Learn more about MAT
If providers are unsure of how to provide MAT, they need to educate themselves. Primary care and behavioral healthcare providers alike should be trained on the recognition and treatment of substance use disorders. There are numerous trainings related to MAT available – for free – to providers. SAMHSA has two programs focused on creating a clinical support system for how to assess, how to make appropriate decisions on the use of the medications, and how to recognize problems with misuse, if they occur. Counselors, social workers, and other allied providers can all benefit from these trainings. (See the Quick Tips for more).
At this point, the use of MAT for individuals who have a history with a severe substance use disorder or have a chronic relapsing disease is really an ethical issue. These individuals need access to the treatments to help them recover. It is the right and ethical thing to do.
Medication assisted treatment (MAT) is the use of pharmacological medications, in combination with counseling and behavioral therapies, to provide a ‘whole patient' approach to the treatment of substance use disorders.
Robert Paul Cabaj, MD, Medical Director, San Mateo County Behavioral Health and Recovery Services
In 2012, San Mateo County’s Behavioral Health Director was visiting treatment centers in the community when he came across a wall full of photos. It was a gallery of all the clients who had died from alcoholism in the past two years.
Seeing and learning just how many individuals in the county had severe alcohol use, he tasked us with looking into how to better address these concerns. At the same time, we learned about an integrated care provider who had tested the use of long acting naltrexone at their center.
We decided to begin with a pilot initiative involving 10 clients. We focused on the use of long acting naltrexone for clients who were 18 or over, were misusing alcohol, had two or more emergency room (ER) visits over the past two months, and were not currently using opiates. Looking at data on ER use, we were able to quickly find 10 people willing to participate in the pilot. We trained nurses on how to give the injections and arranged for where the injections would be given.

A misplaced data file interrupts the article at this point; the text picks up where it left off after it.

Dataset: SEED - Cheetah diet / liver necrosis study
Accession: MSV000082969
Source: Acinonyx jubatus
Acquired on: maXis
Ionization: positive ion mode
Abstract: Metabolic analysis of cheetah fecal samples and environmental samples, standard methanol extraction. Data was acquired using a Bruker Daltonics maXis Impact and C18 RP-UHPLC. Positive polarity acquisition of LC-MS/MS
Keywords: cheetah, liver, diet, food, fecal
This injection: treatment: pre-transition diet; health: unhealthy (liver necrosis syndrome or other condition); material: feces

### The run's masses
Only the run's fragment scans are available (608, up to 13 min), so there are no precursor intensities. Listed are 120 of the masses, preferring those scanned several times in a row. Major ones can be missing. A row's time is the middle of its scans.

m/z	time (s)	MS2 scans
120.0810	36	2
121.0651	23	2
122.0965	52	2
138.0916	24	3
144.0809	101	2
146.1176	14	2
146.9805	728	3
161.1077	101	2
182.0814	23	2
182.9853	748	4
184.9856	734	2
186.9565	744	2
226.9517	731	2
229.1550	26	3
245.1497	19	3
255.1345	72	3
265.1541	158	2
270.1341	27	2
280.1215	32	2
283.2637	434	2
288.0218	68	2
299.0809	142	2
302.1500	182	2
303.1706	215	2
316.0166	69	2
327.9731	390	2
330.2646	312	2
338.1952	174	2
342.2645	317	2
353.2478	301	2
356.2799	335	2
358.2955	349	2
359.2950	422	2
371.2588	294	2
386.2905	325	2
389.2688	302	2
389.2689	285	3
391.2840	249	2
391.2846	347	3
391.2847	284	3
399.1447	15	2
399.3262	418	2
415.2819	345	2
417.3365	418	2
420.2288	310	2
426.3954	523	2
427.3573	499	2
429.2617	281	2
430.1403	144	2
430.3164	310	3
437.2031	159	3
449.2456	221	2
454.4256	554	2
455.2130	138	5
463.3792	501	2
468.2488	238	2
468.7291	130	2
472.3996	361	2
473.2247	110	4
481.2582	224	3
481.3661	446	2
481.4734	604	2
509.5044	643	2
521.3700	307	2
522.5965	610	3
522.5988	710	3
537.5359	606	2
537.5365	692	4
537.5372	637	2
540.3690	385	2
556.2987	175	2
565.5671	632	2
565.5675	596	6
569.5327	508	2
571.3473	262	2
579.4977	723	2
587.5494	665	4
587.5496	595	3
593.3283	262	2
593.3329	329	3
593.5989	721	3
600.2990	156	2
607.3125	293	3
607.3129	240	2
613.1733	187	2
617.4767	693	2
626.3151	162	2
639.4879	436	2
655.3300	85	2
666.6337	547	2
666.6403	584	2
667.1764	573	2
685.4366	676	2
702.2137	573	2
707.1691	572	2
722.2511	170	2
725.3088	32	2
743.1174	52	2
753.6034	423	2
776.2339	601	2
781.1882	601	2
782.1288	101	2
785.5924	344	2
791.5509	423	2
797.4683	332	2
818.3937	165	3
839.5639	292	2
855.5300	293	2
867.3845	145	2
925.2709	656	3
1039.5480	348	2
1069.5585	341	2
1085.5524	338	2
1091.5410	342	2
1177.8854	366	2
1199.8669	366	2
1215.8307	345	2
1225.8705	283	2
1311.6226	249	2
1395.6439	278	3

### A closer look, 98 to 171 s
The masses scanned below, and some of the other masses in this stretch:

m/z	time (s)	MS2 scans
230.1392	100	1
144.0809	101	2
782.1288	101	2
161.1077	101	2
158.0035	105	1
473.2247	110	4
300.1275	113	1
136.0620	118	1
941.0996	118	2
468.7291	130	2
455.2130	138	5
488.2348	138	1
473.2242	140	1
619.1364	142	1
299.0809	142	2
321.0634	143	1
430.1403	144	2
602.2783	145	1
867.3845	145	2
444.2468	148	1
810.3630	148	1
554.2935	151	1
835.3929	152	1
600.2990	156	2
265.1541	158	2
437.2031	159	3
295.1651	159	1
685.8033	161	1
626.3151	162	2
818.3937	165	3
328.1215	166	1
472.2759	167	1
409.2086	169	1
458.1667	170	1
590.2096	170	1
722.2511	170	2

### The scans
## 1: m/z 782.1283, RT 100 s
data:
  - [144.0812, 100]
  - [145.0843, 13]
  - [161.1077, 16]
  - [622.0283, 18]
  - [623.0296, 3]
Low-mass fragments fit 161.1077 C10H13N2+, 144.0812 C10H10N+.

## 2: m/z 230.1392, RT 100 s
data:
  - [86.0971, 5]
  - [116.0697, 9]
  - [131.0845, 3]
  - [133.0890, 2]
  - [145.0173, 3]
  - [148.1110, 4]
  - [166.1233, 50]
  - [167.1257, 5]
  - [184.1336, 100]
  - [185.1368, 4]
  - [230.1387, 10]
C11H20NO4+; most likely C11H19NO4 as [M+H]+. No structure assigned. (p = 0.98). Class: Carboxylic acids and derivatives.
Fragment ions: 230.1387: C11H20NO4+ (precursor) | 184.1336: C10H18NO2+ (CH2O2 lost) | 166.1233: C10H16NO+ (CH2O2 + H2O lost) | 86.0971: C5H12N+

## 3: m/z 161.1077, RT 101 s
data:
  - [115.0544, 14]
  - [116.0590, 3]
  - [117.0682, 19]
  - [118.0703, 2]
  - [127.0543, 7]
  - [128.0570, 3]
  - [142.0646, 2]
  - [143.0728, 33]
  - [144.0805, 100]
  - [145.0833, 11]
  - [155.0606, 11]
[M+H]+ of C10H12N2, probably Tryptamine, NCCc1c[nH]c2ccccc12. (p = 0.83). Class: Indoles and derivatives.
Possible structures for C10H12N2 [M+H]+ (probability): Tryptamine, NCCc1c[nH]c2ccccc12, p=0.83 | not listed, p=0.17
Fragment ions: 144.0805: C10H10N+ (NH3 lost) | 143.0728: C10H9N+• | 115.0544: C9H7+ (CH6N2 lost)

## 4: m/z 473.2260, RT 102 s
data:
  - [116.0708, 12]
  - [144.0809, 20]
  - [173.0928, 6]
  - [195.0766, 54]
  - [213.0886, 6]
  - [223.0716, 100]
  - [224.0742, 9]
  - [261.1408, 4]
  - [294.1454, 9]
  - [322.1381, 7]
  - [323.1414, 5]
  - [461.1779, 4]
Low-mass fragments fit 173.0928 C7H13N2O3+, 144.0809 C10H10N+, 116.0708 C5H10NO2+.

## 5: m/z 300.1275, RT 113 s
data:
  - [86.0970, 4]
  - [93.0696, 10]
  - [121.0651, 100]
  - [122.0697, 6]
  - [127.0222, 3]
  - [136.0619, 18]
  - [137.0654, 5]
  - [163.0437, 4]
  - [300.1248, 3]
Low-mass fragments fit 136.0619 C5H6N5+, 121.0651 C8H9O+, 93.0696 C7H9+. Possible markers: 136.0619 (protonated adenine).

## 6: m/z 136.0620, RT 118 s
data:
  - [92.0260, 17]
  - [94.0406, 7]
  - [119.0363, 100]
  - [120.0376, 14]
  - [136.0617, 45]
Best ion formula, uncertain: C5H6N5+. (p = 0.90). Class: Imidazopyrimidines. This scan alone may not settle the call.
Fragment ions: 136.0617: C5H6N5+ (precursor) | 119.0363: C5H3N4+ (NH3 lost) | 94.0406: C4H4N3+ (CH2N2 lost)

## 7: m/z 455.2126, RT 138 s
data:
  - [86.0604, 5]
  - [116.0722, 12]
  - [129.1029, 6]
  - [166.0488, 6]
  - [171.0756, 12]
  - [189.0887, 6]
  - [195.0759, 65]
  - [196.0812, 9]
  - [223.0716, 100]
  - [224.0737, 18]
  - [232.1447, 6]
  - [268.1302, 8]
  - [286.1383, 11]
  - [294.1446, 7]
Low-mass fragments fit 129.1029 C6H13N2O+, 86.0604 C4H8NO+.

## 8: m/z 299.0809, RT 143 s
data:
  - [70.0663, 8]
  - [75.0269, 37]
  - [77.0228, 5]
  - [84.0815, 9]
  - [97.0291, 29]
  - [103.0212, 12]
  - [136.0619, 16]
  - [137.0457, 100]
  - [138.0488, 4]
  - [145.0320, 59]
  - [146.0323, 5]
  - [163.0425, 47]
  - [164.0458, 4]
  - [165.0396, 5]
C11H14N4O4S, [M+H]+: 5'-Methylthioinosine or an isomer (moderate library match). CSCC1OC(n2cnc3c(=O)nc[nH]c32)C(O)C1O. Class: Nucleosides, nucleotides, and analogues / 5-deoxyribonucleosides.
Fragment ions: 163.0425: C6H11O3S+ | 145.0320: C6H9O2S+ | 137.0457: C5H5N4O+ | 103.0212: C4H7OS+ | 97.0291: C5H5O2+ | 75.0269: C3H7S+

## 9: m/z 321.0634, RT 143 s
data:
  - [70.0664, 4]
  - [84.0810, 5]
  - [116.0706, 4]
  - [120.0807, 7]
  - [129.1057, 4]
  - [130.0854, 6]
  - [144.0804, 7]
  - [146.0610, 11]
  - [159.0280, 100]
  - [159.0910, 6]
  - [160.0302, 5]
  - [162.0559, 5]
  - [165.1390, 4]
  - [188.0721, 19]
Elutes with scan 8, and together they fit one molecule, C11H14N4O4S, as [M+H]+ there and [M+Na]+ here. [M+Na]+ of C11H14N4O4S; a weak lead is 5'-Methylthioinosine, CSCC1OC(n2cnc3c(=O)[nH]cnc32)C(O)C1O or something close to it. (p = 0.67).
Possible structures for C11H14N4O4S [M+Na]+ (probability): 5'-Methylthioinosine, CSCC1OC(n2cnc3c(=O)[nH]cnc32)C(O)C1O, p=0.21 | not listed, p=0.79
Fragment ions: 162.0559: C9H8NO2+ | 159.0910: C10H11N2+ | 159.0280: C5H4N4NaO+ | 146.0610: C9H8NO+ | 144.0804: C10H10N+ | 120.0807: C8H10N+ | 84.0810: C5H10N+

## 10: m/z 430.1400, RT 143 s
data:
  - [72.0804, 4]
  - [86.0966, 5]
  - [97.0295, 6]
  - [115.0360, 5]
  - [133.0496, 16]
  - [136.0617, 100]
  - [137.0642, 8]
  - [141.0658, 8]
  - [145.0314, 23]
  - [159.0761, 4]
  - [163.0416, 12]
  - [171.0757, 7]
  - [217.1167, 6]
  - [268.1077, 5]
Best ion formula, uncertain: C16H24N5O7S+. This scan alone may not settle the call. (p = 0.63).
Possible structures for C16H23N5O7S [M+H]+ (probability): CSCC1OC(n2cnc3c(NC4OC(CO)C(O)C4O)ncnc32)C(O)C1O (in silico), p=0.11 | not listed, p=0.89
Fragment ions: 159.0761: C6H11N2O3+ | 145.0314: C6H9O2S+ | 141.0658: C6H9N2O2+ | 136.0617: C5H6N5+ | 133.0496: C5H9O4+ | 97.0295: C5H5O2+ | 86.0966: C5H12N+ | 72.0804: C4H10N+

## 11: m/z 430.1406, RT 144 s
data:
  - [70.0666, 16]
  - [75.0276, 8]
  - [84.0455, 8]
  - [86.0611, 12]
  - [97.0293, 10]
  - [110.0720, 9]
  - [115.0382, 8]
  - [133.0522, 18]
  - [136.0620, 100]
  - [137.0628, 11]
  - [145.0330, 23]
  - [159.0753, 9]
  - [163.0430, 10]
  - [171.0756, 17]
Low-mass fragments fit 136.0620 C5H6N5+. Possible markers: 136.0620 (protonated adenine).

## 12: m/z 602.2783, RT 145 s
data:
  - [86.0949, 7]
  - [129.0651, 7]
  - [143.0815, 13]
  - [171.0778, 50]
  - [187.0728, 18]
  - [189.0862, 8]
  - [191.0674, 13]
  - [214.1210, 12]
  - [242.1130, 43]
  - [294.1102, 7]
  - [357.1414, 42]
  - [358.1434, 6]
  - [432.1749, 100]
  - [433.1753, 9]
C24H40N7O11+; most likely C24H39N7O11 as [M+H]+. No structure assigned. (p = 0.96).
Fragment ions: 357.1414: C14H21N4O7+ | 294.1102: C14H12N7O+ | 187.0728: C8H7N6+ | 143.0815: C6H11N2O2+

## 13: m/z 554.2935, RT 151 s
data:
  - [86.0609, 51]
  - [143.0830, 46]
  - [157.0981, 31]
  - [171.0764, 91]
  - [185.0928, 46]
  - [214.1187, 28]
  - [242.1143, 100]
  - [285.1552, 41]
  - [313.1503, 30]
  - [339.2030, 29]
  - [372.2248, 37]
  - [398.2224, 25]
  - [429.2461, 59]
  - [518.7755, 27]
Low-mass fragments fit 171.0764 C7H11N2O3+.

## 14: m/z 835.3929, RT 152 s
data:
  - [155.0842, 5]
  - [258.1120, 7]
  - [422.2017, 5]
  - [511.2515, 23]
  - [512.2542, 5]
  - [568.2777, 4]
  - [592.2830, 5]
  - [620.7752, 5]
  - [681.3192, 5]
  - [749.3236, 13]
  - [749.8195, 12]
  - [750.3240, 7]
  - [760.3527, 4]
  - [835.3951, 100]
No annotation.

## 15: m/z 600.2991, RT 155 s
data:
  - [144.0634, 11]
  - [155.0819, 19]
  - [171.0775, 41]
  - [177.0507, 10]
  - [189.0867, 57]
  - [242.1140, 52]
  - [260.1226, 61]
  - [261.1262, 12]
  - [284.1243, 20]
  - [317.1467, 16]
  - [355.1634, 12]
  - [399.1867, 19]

In the initial phase of the pilot, emergency room use practically disappeared, from an initial average of 5.8 visits per client in six months, down to 0.2 visits. This dramatic reduction shows an evident cost benefit. The cost of the medication may be high (for Medicaid clients, the medication costs around $750 per month, and exceeds $1,000 per month at retail), but if you can eliminate six ER visits in six months, you save more than enough to cover the cost of the medications. In addition to the reduction in emergency services, we have also seen a decrease in the drinking days of participants, and many participants have been able to switch to less expensive oral medication over time.
We knew we could expand the pilot with another payer source. In California, all counties have a health plan that coordinates local Medicaid (and in some cases Medicare). We met with them and showed them our pilot results, which led to expansion of the pilot to 16 clients.
All 16 clients in the initiative are now in stable living arrangements, some are employed, and some have been able to stop the medications and remain sober through traditional substance use treatment services (including 12 step programs).
Given these successes, we are working to move this from a pilot phase and into our mainstream operations. To do so, we will train more providers, particularly nurses, on the use of medication, and educate our clients and county partners on the impact of MAT. With Medicaid expansion, we are working with our health plan to have them cover the medication for clients enrolled in Medicaid.
We also want to extend the use of the full range of MAT interventions, including oral medications, and interventions to address tobacco use and opiate use. We looked into the information on these interventions and created a set of guidelines for both behavioral health and primary care providers to follow.
To support broad implementation across the county, we train psychiatrists and psychiatric nurse practitioners in integrated settings on the medication guidelines and offer the opportunity for them to consult one-on-one with a psychiatrist who has an addiction medicine background. We now have trainings specific to both the use of buprenorphine and pain management. We worked with medical students and psychiatric residents to update the clinical guidelines, and we developed grand rounds on pain management strategies for both primary care and behavioral health providers.
We are seeing increased interest and awareness of MAT. Centers across the county are required to use a version of SBIRT, and California’s Medicaid program (Medi-Cal) added substance abuse treatment, detoxification, and medication management as new benefits, and that has spurred interest in our guidelines and training from providers wanting to learn about how to implement MAT.